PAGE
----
How will the sale of the LA Times impact local PR and marketing opportunities?
As is well known, last week, the Los Angeles Times announced it has a new owner. Dr. Patrick Soon-Shiong, a surgeon, part LA Lakers owner and pharmaceutical billionaire purchased the paper for a reported $500 million. Along with the purchase, he moved the paper from its historic and iconic building downtown to El Segundo. El Segundo is a quiet city adjacent to LA airport. He made the move for two good reasons. First, the prior LA Times owners sold the historic building that is right across from City Hall. It has been there well over a hundred years and a landmark. When they sold the building, they made the paper renters, so not a good financial move. Second, Soon-Shiong owns a significant amount of property in El Segundo including a major office tower that is now The Times’ home. It is rather strange that the LA Times is headquartered in a sleepy suburb and not where the action is downtown.
How does this affect PR people? There is no impact for pitching stories. The paper still covers the same geography. However, when the purchase was made, the new owner noted that the paper in recent years shrunk from an editorial staff of 1200 to 400. That is an issue.
As someone who has worked with The Times for decades, there always was stability. Times reporters and editors worked there for decades, covering the same beats. We knew them by name, who to pitch and what stories would interest them. Now, so many writers have left and those who are left have switched beats, cover multiple beats and some have been dropped altogether.
We all know that news and media is moving online. There is more advertising revenue to be made online than in print. That is a simple fact. But advertising online is not the same as print. There is something about holding a newspaper or magazine in hand that makes it different. Online, stories change repeatedly throughout the day. As news changes, so do news sites. What is the top news story in the morning will likely be moved to the bottom of the past by the end of the day.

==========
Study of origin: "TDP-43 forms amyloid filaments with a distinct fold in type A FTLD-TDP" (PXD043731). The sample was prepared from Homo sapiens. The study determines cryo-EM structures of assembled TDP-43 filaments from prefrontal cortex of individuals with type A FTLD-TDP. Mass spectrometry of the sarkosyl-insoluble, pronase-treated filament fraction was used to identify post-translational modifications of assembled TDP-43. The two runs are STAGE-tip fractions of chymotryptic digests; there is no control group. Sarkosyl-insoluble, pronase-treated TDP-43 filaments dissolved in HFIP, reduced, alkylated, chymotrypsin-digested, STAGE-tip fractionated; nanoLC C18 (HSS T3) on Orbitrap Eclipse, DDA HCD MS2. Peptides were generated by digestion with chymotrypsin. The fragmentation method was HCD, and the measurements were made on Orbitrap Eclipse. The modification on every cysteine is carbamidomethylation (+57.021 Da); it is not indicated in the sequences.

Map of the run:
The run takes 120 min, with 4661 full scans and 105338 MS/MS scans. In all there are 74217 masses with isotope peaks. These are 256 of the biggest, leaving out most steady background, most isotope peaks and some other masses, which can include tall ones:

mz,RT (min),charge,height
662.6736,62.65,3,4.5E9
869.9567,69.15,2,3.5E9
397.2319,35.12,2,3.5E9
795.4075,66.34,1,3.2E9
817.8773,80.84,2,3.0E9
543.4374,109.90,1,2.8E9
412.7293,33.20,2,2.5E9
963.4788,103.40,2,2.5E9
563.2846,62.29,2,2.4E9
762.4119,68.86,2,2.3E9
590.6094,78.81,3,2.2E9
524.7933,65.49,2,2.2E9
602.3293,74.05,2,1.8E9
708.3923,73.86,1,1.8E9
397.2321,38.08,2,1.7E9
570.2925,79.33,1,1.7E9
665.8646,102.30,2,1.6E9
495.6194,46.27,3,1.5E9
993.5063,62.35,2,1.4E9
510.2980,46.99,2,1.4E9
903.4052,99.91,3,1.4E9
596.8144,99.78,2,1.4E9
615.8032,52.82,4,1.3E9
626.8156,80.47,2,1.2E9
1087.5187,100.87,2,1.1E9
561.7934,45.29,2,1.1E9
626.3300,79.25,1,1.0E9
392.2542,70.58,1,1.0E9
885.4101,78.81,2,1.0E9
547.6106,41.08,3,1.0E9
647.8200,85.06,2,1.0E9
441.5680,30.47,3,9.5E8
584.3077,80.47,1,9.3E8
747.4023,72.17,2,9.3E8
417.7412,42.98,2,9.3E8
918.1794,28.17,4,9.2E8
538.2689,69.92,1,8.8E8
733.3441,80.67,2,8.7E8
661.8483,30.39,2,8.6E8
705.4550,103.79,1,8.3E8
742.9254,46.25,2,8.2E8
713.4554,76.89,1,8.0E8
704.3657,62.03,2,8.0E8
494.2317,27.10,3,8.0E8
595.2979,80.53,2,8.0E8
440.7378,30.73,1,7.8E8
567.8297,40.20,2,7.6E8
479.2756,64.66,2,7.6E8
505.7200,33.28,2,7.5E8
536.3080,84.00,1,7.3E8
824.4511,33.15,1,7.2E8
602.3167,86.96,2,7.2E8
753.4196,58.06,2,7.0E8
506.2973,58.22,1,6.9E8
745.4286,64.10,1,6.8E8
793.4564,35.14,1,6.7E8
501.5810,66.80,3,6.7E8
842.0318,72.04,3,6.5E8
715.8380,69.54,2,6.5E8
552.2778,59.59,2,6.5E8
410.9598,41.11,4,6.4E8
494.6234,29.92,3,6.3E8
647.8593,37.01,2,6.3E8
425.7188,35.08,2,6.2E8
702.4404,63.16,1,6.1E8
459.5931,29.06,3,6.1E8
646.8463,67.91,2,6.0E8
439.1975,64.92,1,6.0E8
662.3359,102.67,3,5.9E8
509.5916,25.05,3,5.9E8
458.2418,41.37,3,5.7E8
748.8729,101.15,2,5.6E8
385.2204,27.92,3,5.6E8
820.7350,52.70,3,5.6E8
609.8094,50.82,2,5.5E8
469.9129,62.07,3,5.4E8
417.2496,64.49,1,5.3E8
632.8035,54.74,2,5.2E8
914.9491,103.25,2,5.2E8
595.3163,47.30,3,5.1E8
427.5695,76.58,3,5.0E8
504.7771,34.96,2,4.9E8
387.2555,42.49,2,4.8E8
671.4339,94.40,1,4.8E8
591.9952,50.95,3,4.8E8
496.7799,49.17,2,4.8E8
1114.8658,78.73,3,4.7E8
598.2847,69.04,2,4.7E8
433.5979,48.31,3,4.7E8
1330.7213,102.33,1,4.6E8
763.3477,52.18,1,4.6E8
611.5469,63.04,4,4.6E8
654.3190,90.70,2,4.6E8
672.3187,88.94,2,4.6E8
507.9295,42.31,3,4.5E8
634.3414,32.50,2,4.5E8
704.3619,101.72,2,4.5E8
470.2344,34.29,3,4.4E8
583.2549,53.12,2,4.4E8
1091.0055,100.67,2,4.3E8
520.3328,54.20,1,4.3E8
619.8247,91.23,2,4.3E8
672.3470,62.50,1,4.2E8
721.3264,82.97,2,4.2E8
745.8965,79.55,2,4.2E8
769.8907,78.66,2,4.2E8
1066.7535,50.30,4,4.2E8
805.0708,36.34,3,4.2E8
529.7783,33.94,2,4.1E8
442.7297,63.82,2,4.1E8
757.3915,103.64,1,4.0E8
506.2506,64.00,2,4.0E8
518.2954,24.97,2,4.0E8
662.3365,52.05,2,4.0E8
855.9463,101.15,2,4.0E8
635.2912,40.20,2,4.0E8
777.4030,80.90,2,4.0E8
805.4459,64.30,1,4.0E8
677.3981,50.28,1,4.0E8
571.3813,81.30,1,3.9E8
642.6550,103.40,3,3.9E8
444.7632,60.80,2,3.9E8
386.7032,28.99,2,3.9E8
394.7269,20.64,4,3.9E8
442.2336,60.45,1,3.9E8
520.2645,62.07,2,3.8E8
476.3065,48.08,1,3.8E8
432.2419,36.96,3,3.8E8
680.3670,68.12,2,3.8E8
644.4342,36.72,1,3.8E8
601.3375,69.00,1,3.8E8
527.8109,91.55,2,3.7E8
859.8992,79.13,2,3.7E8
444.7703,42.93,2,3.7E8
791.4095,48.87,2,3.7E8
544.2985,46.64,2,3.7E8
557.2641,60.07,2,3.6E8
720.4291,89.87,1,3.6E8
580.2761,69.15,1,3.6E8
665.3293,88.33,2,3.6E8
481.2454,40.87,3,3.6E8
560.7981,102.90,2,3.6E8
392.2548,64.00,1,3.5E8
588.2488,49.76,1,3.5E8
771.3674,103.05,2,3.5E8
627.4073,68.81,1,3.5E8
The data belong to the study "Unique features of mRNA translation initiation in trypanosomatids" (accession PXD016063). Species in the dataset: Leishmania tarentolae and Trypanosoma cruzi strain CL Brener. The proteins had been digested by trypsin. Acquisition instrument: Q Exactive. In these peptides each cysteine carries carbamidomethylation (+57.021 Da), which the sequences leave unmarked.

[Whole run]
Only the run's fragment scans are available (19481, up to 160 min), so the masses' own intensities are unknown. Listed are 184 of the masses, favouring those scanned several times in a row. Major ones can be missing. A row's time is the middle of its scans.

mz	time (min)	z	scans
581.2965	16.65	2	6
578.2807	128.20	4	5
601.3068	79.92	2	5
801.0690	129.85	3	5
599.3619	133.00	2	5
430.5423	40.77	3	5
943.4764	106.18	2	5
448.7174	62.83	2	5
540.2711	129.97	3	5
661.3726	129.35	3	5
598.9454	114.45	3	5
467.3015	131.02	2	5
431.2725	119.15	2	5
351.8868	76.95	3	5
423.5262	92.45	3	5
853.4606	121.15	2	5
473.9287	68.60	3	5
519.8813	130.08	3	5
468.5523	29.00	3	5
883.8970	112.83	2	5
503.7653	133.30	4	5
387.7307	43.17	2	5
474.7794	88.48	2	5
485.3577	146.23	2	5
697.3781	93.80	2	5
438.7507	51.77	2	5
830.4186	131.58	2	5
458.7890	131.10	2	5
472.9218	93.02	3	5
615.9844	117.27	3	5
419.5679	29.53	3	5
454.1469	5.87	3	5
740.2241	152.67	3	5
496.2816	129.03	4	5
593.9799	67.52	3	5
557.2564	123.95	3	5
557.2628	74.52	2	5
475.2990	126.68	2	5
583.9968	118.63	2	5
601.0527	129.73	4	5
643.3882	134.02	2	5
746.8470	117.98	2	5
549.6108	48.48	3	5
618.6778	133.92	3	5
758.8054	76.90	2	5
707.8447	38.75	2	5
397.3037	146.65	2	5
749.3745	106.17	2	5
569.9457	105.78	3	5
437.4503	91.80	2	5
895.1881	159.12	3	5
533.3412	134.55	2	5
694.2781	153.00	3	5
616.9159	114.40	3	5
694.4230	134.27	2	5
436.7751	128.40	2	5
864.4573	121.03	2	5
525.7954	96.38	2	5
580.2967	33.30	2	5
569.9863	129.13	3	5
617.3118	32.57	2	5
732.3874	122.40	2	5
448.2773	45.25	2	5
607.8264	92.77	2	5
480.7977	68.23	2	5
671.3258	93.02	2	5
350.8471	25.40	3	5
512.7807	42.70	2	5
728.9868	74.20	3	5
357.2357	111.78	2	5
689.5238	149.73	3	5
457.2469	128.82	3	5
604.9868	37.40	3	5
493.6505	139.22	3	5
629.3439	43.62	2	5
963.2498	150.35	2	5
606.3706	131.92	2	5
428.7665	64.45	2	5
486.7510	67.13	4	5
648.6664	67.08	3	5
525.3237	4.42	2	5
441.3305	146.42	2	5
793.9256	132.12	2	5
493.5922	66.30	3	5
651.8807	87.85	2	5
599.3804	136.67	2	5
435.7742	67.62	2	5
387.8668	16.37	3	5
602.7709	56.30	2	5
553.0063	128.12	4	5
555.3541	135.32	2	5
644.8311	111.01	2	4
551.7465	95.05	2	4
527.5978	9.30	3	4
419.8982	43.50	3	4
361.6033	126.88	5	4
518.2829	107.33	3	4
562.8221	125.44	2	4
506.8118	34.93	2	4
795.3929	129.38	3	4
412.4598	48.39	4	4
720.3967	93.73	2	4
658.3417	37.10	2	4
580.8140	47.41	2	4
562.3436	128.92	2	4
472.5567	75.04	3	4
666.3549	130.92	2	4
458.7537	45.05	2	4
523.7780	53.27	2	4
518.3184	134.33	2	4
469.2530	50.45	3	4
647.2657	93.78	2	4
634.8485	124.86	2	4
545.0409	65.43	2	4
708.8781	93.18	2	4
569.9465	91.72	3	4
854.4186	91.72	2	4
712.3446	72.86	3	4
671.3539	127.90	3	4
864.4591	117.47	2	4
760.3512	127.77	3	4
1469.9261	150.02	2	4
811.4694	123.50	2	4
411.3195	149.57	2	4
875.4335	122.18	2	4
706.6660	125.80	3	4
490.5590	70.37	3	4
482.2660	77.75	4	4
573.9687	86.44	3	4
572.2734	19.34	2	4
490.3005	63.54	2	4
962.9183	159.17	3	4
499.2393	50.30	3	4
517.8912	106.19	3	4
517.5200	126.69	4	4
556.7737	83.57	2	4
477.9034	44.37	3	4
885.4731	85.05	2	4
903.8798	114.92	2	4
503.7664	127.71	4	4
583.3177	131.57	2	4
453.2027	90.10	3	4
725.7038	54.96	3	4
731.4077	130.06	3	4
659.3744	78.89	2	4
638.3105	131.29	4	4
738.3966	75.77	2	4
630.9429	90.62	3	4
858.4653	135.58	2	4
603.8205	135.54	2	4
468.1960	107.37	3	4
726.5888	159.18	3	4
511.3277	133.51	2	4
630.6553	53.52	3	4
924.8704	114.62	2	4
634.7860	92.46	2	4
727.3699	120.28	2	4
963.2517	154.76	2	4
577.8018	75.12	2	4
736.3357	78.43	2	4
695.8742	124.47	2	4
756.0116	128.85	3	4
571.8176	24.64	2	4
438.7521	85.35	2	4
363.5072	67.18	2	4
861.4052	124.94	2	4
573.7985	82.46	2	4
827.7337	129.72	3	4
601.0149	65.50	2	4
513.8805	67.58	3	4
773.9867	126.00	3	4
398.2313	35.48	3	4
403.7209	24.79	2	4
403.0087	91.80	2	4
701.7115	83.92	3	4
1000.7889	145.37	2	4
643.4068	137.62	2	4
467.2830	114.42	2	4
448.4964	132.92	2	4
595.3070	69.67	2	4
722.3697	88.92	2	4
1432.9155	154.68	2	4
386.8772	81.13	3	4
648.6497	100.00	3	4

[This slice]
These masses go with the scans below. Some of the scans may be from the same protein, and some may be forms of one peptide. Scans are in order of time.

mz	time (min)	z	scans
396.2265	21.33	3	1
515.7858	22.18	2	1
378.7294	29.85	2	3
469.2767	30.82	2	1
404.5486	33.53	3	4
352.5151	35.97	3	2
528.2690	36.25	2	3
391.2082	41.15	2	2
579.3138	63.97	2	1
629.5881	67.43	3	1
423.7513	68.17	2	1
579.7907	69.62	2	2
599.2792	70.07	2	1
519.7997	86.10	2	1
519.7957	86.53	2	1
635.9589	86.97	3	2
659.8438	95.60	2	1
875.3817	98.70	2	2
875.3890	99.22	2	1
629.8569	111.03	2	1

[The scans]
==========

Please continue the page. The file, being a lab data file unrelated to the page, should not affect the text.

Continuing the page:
The challenge for us in the PR and marketing business is we have to be fast, know what’s happening every minute and be prepared to pitch on moment’s notice. When a story breaks, we jump in and offer a client for their perspective. The media look for that and want that. They want experts who can shed light on breaking news. That’s why our staff are online all day, if not writing text for a client, we require that everybody have a screen open to keep an eye on breaking news. Often we switch gears on a moment’s notice.
The fast pace of publicity, PR and marketing makes the PR business more and more challenging. It also keeps us on our toes. We need to know who the media are, their political bents, what reporters/editors will be civil to our clients and who will be hostile. We need to know what to pitch and to whom. We will never put a client in front of a hostile reporter just to get them PR. We don’t subscribe to the notion that there is no such thing as bad PR. In today’s Twitter world, there is such a thing as bad PR. Just as Roseanne Barr.
The big question is how long will the LA Times continue to print a paper before it goes entirely online? The new owner vowed to be committed to a print version, but let’s be realistic. He is a businessperson and a good one. Tragically there may come a time when all media will conclude that it no longer makes sense to run the presses. By the time a newspaper or magazine rolls off the press, it is reporting old news.
In the meantime, we continue to work hard to get exposure for our clients, whether in print or online. Online is great in that we can easily send links and keep our clients’ story alive. Print is always good because people like to see their stories in print. There is something about being in print that an online link can’t match.